October 30, 2014
News /
Posted by NCID

Since working as a research assistant with NCID two years ago, Fernando Sols is pursuing a Masters in Economics at University College of London, and currently works with Banco de España as a visiting student. He returned to NCID to present his research on the reliability of student evaluations in determining instructor performance in the classroom.  

Across many geographical and institutional contexts, administrators and agencies struggle to fairly and effectively rate and incentivize good instructors. One of the most common tools in this area, end-of-term student evaluations, have conditional validity. Many biases impact these results, ranging from the time of day that class is held, to the age of the professor. In reviewing the validity of this exercise, Sols examined data first-year cohorts in four fields at Carlos III University in Madrid, in a paper titled Do Students’ Evaluation reflect how effective their Teachers have been? Evidence from a Natural Experiment.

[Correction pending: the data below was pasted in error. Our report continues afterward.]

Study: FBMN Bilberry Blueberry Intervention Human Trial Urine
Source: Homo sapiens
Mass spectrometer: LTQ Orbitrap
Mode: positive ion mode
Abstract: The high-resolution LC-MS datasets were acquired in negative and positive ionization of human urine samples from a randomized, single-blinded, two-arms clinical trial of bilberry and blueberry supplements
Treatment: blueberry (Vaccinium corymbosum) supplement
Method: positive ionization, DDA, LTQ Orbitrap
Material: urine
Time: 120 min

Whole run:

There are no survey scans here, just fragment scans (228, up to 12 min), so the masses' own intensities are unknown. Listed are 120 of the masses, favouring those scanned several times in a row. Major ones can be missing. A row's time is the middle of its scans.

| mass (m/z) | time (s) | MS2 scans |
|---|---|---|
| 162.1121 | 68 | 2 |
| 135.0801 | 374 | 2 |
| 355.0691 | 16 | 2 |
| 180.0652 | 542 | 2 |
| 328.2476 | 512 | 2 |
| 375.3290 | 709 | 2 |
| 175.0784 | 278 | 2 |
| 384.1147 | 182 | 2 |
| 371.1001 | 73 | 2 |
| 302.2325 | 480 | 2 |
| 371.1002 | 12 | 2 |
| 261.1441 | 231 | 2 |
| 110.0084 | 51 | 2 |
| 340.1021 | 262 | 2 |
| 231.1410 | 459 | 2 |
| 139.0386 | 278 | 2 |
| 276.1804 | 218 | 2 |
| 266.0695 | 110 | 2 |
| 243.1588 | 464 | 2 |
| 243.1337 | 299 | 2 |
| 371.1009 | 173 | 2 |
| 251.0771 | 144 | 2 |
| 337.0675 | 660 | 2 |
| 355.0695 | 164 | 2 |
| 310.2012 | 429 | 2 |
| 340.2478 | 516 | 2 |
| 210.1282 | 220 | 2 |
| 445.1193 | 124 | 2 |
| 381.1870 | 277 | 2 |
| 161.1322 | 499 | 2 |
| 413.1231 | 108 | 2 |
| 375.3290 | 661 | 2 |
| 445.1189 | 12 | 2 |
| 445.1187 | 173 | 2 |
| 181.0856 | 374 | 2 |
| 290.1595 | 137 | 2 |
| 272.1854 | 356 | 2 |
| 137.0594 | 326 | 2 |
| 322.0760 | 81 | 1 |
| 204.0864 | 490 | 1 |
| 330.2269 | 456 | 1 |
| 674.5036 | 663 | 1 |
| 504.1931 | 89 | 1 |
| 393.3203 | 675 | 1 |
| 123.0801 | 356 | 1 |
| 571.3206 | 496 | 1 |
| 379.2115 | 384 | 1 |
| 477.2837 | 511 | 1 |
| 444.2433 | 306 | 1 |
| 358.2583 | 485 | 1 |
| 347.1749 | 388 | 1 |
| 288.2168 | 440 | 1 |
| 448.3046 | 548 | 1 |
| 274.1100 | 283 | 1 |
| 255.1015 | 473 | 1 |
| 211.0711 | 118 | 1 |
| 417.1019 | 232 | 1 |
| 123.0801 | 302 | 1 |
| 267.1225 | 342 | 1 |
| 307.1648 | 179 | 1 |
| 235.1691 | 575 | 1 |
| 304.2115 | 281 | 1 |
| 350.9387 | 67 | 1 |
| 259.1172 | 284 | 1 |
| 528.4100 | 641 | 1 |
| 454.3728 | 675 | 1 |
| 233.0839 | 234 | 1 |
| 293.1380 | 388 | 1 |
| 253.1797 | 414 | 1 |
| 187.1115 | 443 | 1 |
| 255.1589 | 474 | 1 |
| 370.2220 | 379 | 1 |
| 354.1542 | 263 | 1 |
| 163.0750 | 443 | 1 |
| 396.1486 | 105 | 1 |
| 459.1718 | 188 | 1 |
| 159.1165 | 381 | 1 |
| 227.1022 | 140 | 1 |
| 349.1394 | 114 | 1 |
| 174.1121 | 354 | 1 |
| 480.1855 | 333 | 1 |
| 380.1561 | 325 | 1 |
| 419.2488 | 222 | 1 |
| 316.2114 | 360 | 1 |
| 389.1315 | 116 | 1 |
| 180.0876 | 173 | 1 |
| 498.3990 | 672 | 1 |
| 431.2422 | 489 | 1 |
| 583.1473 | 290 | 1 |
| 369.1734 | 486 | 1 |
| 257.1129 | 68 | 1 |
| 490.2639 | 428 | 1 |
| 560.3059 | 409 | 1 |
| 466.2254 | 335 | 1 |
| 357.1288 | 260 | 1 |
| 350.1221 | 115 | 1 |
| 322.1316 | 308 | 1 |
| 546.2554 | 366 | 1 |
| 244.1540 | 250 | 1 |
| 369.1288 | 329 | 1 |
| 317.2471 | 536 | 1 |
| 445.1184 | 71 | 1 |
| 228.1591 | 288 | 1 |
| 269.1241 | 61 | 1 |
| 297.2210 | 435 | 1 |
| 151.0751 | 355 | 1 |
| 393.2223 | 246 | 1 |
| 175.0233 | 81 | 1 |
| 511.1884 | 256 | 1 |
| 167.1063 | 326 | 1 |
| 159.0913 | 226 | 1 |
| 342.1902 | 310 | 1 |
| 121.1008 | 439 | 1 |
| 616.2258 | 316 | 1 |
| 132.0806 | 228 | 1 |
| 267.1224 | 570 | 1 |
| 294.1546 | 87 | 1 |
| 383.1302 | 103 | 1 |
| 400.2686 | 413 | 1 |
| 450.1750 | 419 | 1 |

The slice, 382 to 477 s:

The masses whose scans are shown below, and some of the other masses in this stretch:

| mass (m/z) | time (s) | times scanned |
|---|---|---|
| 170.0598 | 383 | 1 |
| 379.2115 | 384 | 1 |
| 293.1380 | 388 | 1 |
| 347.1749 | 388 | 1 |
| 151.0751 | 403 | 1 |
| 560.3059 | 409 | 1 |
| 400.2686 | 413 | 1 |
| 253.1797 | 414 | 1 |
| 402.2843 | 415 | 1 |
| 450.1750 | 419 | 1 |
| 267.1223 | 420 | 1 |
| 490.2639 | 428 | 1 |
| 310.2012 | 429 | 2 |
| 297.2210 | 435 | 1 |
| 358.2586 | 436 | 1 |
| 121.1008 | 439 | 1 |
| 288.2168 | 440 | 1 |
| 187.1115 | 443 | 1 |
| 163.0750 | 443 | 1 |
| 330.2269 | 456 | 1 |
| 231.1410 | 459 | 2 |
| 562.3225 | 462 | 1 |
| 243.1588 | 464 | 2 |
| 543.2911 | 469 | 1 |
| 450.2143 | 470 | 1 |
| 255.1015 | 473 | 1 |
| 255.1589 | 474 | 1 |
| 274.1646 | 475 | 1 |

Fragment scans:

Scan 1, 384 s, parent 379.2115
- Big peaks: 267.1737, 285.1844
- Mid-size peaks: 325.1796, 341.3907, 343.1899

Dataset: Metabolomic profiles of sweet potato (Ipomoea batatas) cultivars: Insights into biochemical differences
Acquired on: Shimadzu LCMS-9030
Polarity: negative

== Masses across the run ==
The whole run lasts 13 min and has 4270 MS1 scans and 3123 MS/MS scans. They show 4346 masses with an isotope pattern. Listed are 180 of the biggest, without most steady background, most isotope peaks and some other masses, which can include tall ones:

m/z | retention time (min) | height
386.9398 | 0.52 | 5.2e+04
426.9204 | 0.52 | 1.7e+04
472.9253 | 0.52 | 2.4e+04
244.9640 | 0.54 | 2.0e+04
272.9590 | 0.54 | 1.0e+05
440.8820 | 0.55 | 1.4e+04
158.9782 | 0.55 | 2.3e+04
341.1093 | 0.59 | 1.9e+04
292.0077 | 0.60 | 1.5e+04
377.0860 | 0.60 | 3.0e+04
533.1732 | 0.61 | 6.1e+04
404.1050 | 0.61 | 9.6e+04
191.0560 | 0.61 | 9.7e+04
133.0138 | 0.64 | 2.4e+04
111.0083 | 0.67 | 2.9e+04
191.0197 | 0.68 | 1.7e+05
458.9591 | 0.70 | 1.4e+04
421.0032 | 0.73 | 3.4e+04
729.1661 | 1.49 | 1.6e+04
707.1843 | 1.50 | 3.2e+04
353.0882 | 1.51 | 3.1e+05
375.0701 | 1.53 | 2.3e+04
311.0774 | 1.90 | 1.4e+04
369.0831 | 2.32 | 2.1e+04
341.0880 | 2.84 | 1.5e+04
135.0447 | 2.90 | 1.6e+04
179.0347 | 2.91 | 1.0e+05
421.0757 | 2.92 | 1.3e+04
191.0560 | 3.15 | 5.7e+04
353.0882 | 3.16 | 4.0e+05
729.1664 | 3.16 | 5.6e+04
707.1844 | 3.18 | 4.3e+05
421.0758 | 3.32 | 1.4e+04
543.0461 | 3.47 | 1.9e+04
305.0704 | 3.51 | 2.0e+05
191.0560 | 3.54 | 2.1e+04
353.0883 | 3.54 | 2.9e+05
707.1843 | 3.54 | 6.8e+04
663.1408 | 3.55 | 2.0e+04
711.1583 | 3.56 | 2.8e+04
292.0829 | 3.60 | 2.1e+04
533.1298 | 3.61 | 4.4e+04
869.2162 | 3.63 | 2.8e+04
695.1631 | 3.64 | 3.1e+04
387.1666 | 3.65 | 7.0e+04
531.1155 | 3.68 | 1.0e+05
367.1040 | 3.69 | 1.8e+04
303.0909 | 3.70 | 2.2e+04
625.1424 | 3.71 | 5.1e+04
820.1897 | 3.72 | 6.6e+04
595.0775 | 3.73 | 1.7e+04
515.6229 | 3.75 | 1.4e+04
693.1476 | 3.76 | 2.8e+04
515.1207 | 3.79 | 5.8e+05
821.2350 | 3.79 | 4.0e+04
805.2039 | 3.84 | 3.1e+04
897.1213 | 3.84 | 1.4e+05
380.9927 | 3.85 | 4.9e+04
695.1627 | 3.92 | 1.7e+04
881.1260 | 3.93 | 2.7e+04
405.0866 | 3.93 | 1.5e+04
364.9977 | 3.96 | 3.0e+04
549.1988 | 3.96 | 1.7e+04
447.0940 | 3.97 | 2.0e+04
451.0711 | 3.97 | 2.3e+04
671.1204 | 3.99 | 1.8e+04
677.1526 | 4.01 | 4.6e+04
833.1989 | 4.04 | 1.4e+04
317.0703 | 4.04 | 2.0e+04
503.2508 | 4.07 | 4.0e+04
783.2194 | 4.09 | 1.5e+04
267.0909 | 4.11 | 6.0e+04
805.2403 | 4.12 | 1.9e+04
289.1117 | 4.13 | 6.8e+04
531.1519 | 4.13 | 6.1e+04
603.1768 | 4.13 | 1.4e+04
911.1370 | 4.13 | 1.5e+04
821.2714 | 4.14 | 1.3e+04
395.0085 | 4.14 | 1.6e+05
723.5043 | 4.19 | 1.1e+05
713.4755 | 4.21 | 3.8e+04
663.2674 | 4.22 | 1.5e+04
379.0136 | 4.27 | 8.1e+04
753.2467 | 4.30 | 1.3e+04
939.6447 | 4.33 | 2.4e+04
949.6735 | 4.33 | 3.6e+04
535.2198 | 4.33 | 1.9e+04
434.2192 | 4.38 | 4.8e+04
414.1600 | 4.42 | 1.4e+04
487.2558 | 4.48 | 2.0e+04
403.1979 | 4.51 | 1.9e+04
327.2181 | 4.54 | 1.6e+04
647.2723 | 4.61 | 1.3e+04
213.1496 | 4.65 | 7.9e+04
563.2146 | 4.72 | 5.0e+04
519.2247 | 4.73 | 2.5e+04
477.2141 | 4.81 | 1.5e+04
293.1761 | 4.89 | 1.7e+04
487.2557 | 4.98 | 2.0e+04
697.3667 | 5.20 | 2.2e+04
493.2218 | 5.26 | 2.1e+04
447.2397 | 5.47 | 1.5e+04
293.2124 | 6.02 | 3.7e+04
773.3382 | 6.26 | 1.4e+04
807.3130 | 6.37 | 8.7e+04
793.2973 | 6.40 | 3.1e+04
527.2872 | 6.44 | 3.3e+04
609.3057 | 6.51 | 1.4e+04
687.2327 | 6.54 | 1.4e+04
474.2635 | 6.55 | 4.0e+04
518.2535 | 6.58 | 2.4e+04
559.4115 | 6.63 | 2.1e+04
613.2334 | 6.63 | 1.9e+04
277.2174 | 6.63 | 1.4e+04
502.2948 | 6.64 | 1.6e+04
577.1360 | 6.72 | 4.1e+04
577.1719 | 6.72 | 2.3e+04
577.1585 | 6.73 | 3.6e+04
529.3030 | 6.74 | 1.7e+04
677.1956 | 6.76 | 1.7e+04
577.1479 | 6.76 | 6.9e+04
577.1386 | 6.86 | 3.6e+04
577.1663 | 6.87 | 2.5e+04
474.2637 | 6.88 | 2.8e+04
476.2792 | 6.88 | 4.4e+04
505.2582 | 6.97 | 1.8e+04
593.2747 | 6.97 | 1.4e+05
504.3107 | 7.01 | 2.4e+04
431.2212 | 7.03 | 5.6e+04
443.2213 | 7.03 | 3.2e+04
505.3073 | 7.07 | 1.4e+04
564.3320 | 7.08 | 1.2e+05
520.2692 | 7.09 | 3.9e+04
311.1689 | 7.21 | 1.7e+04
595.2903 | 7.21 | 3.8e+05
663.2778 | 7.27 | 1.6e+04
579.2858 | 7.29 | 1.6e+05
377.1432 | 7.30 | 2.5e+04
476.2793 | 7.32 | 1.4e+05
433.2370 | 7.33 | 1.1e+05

Taking advantage of a quasi-random allocation of students within required courses, his research estimates value added of professors and then compares this student evaluations and student performance. Controlling for many factors, such as teacher and class characteristics, his conclusions ultimately challenge the validity of end-of-term evaluations as a measure of instructor performance. “Student evaluations do not necessarily measure teaching effectiveness. Mostly what they report is perceived utility.”

Applying these findings, “If you are a principal or the dean of a university and you are concerned about the performance of teaching, you should be looking more at the output of the students and at their scores.”